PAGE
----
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Dun Carloway Broch


Dun Carloway Brochhas to be on your "to do" list when visiting Lewis. dating from the Iron Age, brochs are found throughout Scotland and served the purpose of defensive homes that locals could retreat into when under attack from marauding forces. Be that attacking Vikings or rival Clans. 

Dun Carloway, like other brochs, demonstrates some very refined construction techniques and the neatly aligned stones certainly suggest that their construction was the labour of skilled workmen. The best feature of Dun Carloway is the well-preserved staircase within the inner and outer circular walls. If you are prepared to get down on your haunches, you can duck through a low doorway that gives you access to a "staircase" that climbs 10 - 12 feet above the "ground floor" before running out of steps.

Dun Carloway is one of the best-preserved examples of a broch and some sections of the outer wall stand ~9 metres tall so they have survived almost intact. One of the other features that has survived is the "cell", to the right of the main entrance, where dogs would have been kept to ward off any intruders. You can also make out the ledges that would have supported the inner floor.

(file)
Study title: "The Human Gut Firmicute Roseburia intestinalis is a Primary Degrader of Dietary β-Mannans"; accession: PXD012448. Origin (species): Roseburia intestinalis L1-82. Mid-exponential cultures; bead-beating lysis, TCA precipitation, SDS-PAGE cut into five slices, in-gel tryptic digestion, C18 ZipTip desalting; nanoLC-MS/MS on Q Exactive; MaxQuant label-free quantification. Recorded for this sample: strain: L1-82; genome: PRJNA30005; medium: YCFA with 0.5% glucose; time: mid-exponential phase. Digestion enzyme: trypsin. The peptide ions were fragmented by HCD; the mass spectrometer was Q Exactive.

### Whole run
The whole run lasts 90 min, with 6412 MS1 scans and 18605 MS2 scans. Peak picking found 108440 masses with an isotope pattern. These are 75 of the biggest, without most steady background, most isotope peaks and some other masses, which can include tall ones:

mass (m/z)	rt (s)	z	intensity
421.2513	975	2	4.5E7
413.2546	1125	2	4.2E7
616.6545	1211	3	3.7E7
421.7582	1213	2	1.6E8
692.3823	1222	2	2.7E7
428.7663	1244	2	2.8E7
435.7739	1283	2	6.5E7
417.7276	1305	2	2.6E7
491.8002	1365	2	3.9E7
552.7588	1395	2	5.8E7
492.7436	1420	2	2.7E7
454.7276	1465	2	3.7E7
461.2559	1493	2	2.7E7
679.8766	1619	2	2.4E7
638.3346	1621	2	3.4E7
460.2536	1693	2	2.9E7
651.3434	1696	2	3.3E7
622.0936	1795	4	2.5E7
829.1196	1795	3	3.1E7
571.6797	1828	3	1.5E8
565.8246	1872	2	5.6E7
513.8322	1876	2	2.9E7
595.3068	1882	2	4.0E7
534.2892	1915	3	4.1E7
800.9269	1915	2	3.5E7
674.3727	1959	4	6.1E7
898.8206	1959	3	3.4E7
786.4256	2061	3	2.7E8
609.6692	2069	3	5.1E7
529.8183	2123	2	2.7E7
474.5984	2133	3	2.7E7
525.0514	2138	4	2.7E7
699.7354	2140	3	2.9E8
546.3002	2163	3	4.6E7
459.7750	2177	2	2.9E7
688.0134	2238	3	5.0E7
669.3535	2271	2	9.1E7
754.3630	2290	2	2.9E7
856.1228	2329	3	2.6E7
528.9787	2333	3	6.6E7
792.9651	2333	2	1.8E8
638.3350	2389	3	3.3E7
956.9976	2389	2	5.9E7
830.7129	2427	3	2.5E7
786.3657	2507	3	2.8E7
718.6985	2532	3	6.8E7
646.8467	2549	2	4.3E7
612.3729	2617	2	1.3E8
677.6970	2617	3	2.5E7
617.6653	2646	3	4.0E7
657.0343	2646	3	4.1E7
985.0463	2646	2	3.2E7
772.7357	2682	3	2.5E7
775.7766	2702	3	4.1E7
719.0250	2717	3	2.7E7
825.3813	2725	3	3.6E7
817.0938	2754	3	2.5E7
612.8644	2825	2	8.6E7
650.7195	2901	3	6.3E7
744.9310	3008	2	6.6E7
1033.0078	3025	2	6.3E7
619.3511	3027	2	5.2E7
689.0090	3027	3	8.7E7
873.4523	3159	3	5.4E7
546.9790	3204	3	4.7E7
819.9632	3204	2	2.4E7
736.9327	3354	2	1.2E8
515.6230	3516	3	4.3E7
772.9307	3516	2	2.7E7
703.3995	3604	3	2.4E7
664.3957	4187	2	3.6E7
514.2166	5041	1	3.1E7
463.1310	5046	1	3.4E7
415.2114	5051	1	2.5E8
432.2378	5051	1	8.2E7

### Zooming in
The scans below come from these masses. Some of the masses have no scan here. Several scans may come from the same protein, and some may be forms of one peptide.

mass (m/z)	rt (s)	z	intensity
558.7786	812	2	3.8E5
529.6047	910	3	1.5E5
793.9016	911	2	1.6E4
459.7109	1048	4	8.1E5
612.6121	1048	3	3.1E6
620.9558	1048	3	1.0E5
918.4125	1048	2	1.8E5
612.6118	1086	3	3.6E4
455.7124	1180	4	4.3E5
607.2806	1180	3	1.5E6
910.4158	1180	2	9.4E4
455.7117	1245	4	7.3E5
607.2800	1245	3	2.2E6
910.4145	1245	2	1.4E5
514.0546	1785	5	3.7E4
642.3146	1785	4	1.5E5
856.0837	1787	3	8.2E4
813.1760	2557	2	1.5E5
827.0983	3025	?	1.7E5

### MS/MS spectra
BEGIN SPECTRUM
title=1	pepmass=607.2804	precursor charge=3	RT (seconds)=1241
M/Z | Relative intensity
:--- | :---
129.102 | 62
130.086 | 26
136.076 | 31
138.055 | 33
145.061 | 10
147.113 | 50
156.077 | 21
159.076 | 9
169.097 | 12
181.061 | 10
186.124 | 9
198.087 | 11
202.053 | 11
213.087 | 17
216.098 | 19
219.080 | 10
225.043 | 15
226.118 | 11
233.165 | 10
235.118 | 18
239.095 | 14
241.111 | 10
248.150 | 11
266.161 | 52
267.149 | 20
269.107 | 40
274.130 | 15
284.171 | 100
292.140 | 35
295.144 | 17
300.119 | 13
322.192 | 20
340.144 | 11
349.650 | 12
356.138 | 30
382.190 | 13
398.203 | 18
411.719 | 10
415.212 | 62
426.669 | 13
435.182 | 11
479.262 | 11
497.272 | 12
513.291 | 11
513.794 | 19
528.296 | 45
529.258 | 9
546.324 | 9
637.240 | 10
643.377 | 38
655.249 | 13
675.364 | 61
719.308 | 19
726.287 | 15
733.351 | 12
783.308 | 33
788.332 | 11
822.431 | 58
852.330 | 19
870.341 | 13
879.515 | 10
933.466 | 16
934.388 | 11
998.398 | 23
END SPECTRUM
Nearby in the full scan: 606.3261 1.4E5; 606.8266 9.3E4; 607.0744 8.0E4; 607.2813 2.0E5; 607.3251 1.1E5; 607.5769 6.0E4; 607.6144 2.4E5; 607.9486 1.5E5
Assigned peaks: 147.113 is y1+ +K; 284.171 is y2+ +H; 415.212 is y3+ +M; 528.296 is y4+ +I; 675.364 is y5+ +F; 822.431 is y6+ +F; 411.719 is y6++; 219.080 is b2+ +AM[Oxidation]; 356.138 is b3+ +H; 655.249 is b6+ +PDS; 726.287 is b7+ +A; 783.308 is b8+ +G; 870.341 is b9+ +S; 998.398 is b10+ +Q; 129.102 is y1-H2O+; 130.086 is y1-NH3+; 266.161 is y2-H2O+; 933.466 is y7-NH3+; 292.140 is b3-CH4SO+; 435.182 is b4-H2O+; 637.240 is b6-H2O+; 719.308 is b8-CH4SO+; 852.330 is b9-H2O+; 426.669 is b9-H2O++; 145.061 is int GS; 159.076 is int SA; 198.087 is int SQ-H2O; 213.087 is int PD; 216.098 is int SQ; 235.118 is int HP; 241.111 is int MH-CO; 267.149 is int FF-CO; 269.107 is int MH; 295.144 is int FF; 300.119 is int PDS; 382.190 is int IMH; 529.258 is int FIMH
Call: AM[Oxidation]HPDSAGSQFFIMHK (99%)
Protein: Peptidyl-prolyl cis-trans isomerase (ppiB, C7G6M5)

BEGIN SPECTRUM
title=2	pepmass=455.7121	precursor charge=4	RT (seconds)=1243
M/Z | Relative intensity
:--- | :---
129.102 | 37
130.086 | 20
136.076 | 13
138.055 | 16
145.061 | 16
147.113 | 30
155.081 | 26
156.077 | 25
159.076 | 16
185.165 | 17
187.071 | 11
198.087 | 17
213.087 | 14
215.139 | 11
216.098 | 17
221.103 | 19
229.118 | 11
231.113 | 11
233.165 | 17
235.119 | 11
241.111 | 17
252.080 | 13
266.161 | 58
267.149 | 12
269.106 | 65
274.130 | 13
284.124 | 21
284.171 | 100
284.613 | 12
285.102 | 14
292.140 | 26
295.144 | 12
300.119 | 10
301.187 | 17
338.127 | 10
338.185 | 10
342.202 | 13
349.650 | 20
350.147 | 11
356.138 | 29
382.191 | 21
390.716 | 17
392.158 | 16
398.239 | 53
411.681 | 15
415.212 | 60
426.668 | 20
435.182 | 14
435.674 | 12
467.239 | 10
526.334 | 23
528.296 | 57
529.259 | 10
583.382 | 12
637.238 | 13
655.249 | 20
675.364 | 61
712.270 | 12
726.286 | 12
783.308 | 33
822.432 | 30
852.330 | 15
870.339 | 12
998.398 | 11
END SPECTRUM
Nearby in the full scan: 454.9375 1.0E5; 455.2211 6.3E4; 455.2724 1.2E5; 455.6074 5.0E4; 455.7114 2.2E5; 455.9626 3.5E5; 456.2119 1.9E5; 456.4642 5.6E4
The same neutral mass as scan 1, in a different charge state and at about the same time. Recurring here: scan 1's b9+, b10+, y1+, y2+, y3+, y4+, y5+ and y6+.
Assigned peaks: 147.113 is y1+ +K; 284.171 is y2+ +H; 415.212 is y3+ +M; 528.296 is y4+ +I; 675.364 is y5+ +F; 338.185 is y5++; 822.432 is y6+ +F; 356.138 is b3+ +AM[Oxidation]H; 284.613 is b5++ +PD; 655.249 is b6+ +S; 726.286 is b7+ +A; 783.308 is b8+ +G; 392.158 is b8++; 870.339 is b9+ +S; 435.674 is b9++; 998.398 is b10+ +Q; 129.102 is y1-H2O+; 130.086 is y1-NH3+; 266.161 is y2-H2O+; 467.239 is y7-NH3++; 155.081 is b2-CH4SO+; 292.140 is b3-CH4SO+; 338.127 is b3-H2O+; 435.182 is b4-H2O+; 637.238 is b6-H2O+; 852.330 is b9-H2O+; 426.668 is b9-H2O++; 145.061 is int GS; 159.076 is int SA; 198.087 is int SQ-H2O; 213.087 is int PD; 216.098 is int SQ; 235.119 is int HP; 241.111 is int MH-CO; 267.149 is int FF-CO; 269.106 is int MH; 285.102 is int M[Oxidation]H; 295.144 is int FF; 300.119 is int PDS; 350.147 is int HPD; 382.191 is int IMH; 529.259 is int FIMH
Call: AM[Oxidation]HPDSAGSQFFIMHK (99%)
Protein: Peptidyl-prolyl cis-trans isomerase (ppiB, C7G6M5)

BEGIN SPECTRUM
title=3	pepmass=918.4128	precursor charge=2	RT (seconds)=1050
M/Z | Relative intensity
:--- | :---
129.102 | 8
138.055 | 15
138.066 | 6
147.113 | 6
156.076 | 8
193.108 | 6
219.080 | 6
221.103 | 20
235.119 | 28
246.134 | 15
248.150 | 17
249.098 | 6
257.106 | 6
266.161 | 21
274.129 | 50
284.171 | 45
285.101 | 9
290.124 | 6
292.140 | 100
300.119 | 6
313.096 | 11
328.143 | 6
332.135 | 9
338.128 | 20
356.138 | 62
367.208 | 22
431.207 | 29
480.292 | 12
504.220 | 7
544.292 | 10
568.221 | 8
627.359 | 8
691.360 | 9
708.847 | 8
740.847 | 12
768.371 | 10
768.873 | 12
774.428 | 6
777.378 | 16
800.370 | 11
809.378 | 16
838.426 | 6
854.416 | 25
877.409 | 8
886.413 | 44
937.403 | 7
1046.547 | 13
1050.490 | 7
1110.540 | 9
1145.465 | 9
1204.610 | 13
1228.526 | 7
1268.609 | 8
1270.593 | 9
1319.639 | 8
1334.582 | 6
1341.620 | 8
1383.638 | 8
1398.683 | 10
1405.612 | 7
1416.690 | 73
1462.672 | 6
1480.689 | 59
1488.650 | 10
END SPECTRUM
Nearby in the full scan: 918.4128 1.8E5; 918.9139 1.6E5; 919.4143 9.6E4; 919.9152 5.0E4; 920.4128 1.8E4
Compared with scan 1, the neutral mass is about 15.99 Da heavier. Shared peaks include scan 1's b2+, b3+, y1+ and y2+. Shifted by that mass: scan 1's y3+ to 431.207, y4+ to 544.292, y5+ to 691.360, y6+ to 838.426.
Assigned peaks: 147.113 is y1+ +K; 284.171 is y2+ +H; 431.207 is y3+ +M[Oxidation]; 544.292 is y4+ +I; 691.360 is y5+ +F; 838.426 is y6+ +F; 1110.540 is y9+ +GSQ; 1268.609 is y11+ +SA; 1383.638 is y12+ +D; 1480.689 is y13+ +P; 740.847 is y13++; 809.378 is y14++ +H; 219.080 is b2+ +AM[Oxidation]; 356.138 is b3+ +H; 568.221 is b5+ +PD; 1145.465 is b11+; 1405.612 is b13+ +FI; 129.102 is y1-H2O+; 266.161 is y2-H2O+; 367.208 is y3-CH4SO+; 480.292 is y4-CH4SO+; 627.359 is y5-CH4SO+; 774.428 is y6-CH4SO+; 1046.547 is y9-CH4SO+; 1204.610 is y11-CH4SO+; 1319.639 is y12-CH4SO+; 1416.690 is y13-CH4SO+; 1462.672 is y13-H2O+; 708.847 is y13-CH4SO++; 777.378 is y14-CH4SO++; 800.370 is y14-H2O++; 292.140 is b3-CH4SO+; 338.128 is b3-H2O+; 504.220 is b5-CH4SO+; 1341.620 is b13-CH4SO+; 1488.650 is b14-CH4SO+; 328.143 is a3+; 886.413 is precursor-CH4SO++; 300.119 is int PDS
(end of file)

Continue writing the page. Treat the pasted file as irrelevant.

There is a small unmanned visitor centre with a walk-through display that tries to recreate some of the dark atmosphere and sounds that you might have experienced in the broch when it was habited. The visitor centre also has several toilets.

Please Note: You don't have to walk too far to get to Dun Carloway broch, but the position is quite exposed to the elements so be sure to have suitable clothing for the visit.


Carloway, Isle of Lewis

Operated by:

Historic Environment Scotland

Opening Hours:

All year round






Information boards in Gaelic and English


Gravel paths lead up to the broch, but the ground is uneven and not suitable for wheelchairs.







Dun Carloway Broch Features In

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